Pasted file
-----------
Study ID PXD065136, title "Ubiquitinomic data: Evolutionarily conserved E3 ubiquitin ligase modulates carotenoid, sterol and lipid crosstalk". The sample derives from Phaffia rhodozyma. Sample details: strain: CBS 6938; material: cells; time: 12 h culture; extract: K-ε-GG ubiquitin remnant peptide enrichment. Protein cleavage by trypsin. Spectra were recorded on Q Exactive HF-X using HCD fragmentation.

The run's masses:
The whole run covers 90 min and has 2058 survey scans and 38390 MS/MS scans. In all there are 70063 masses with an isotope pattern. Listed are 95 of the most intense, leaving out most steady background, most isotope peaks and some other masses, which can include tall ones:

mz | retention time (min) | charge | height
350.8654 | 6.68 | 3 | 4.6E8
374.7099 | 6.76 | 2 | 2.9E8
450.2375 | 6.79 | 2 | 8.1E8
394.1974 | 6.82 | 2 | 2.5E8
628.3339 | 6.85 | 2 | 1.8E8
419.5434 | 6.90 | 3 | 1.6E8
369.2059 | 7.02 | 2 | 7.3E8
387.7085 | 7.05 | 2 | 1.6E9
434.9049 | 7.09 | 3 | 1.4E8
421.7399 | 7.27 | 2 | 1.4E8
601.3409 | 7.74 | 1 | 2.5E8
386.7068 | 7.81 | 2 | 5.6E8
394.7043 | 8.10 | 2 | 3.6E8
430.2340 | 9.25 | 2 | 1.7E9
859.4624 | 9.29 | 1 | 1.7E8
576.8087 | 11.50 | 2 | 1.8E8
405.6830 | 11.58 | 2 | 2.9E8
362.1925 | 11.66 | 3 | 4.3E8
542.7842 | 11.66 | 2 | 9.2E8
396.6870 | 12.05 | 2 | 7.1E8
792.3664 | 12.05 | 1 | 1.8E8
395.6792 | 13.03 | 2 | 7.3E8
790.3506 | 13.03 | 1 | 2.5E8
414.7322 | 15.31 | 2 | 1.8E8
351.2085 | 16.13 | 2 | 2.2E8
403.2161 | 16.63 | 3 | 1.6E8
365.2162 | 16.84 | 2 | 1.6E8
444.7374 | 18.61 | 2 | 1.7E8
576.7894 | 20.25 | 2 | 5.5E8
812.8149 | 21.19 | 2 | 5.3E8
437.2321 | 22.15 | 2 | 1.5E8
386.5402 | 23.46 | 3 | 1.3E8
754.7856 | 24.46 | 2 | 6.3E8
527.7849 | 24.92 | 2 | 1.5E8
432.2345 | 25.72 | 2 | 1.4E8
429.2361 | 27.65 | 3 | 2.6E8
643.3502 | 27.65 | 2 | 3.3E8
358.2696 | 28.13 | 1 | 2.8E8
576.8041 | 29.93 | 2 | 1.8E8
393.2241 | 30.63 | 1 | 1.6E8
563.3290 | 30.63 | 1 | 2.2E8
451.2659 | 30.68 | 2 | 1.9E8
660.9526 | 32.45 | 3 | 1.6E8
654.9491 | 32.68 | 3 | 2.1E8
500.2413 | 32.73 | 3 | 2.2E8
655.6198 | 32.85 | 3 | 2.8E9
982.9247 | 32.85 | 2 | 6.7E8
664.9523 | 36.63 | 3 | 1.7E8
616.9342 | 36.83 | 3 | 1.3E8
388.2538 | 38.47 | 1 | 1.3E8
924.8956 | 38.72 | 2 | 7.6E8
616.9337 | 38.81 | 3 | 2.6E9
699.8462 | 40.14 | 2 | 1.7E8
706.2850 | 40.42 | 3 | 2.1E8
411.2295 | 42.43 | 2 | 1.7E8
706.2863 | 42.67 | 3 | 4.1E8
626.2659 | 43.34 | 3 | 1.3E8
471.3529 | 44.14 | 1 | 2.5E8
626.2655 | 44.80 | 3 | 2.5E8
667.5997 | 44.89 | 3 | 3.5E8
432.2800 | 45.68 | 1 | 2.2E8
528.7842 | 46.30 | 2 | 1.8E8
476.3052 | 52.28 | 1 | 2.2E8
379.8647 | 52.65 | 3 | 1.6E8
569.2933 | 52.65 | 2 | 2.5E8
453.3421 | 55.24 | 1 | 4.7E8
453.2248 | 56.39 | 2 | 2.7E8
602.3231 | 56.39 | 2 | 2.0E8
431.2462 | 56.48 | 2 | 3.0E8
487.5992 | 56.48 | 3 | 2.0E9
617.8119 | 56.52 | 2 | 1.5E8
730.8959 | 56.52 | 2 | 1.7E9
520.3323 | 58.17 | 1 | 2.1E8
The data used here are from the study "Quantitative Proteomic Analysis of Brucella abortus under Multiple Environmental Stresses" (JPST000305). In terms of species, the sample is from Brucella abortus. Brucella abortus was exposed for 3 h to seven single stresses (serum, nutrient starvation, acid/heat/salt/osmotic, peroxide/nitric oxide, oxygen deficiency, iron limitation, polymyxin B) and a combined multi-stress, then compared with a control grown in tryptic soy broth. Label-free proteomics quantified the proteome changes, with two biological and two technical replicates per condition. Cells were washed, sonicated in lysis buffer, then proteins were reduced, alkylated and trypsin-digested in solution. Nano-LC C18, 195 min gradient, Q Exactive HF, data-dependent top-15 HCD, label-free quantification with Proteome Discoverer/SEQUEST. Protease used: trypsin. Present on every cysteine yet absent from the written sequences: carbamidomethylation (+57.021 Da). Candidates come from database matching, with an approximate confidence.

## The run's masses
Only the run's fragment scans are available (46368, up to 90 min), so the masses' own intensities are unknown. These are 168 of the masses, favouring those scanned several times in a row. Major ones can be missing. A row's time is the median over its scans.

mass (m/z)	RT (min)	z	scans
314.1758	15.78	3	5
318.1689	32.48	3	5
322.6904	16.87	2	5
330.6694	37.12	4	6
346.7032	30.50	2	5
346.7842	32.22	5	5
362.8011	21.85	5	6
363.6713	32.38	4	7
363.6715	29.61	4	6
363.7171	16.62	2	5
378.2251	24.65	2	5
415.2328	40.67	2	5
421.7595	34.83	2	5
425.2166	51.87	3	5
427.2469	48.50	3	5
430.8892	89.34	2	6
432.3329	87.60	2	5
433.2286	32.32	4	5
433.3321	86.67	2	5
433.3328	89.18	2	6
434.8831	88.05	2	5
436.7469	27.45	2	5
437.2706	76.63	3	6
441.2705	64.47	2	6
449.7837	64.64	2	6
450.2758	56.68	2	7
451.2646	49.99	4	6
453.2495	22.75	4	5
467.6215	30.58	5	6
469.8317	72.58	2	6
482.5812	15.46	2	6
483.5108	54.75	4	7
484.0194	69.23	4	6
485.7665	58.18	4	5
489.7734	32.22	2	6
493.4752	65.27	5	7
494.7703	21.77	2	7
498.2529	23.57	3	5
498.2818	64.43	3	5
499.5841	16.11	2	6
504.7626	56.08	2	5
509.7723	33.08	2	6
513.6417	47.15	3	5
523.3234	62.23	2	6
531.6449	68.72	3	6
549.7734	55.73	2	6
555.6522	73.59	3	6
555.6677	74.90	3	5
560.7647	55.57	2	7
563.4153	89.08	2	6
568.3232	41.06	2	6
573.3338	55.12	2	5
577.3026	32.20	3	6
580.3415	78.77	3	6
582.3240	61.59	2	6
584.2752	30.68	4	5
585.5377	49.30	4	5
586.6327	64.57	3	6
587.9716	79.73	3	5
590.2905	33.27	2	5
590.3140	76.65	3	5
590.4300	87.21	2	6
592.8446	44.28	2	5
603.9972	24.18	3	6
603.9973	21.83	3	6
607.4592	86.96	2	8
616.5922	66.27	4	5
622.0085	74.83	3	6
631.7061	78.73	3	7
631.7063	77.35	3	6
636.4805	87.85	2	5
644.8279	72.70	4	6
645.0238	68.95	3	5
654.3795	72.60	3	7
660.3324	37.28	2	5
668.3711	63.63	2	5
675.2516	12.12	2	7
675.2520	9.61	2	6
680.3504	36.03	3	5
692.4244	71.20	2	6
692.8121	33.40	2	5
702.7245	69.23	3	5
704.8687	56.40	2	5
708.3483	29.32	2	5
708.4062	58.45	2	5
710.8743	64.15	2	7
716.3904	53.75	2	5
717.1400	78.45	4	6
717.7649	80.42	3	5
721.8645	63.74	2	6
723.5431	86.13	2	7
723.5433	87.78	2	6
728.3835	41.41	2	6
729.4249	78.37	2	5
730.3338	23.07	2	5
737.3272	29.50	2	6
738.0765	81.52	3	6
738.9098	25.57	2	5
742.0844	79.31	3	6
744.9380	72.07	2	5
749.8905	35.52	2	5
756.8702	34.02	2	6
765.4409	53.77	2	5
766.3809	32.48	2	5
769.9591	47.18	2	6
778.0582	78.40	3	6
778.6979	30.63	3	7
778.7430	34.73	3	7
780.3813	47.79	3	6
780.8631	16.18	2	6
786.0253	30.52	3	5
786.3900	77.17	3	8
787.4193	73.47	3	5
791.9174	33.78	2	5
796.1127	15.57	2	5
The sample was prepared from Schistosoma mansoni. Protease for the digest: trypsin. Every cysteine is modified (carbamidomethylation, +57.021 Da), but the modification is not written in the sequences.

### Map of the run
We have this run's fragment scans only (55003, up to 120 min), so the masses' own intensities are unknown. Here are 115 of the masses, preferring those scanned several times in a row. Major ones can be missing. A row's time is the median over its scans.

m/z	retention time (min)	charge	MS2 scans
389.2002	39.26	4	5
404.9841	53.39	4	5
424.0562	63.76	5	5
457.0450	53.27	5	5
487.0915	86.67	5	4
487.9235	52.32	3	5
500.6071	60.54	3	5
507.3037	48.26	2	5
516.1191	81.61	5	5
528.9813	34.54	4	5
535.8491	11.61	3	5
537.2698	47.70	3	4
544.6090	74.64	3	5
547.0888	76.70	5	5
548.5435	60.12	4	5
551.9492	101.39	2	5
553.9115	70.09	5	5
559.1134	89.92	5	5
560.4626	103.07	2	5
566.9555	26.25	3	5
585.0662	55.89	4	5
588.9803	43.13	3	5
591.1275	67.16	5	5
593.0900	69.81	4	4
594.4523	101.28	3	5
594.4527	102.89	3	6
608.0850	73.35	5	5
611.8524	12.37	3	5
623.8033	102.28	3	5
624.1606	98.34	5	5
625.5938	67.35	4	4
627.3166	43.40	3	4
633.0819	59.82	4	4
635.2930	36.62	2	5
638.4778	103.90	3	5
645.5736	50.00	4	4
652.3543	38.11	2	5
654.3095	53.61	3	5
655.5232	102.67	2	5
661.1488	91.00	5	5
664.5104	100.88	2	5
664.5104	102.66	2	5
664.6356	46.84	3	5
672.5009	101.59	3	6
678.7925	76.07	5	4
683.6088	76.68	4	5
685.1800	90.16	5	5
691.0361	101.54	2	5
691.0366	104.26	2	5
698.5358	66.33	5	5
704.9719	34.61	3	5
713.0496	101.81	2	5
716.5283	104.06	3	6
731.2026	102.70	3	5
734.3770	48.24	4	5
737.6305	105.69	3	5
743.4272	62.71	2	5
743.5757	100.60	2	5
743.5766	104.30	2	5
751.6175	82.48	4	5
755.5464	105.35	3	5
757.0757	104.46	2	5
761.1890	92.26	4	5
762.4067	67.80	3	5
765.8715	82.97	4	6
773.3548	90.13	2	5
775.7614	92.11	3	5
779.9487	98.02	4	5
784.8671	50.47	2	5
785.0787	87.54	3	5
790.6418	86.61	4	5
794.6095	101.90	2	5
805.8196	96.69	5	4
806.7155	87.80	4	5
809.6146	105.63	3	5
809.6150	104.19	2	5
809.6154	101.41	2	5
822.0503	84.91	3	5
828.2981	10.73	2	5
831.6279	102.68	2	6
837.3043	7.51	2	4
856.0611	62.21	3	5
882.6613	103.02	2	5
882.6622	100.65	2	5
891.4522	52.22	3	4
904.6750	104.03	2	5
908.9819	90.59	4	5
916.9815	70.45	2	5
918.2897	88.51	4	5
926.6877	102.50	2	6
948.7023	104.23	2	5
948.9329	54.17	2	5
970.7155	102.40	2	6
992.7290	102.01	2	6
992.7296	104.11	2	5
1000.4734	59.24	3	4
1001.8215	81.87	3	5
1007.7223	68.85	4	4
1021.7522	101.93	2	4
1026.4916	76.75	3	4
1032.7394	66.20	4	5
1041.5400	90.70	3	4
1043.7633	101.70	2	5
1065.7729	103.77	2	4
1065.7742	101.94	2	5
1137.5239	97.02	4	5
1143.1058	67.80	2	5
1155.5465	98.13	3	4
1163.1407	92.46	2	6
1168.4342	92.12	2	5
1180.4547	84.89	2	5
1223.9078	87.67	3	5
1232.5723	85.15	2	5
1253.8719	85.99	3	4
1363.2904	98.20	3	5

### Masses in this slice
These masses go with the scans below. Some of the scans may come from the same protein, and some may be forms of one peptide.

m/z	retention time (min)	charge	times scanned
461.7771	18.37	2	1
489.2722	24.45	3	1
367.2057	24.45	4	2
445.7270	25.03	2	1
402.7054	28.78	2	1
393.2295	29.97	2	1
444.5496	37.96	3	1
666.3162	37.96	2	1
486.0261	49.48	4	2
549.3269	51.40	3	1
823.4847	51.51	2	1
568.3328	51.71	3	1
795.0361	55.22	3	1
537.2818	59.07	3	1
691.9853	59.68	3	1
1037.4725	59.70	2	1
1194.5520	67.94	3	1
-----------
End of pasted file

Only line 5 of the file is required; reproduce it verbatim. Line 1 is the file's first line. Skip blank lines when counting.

350.8654 | 6.68 | 3 | 4.6E8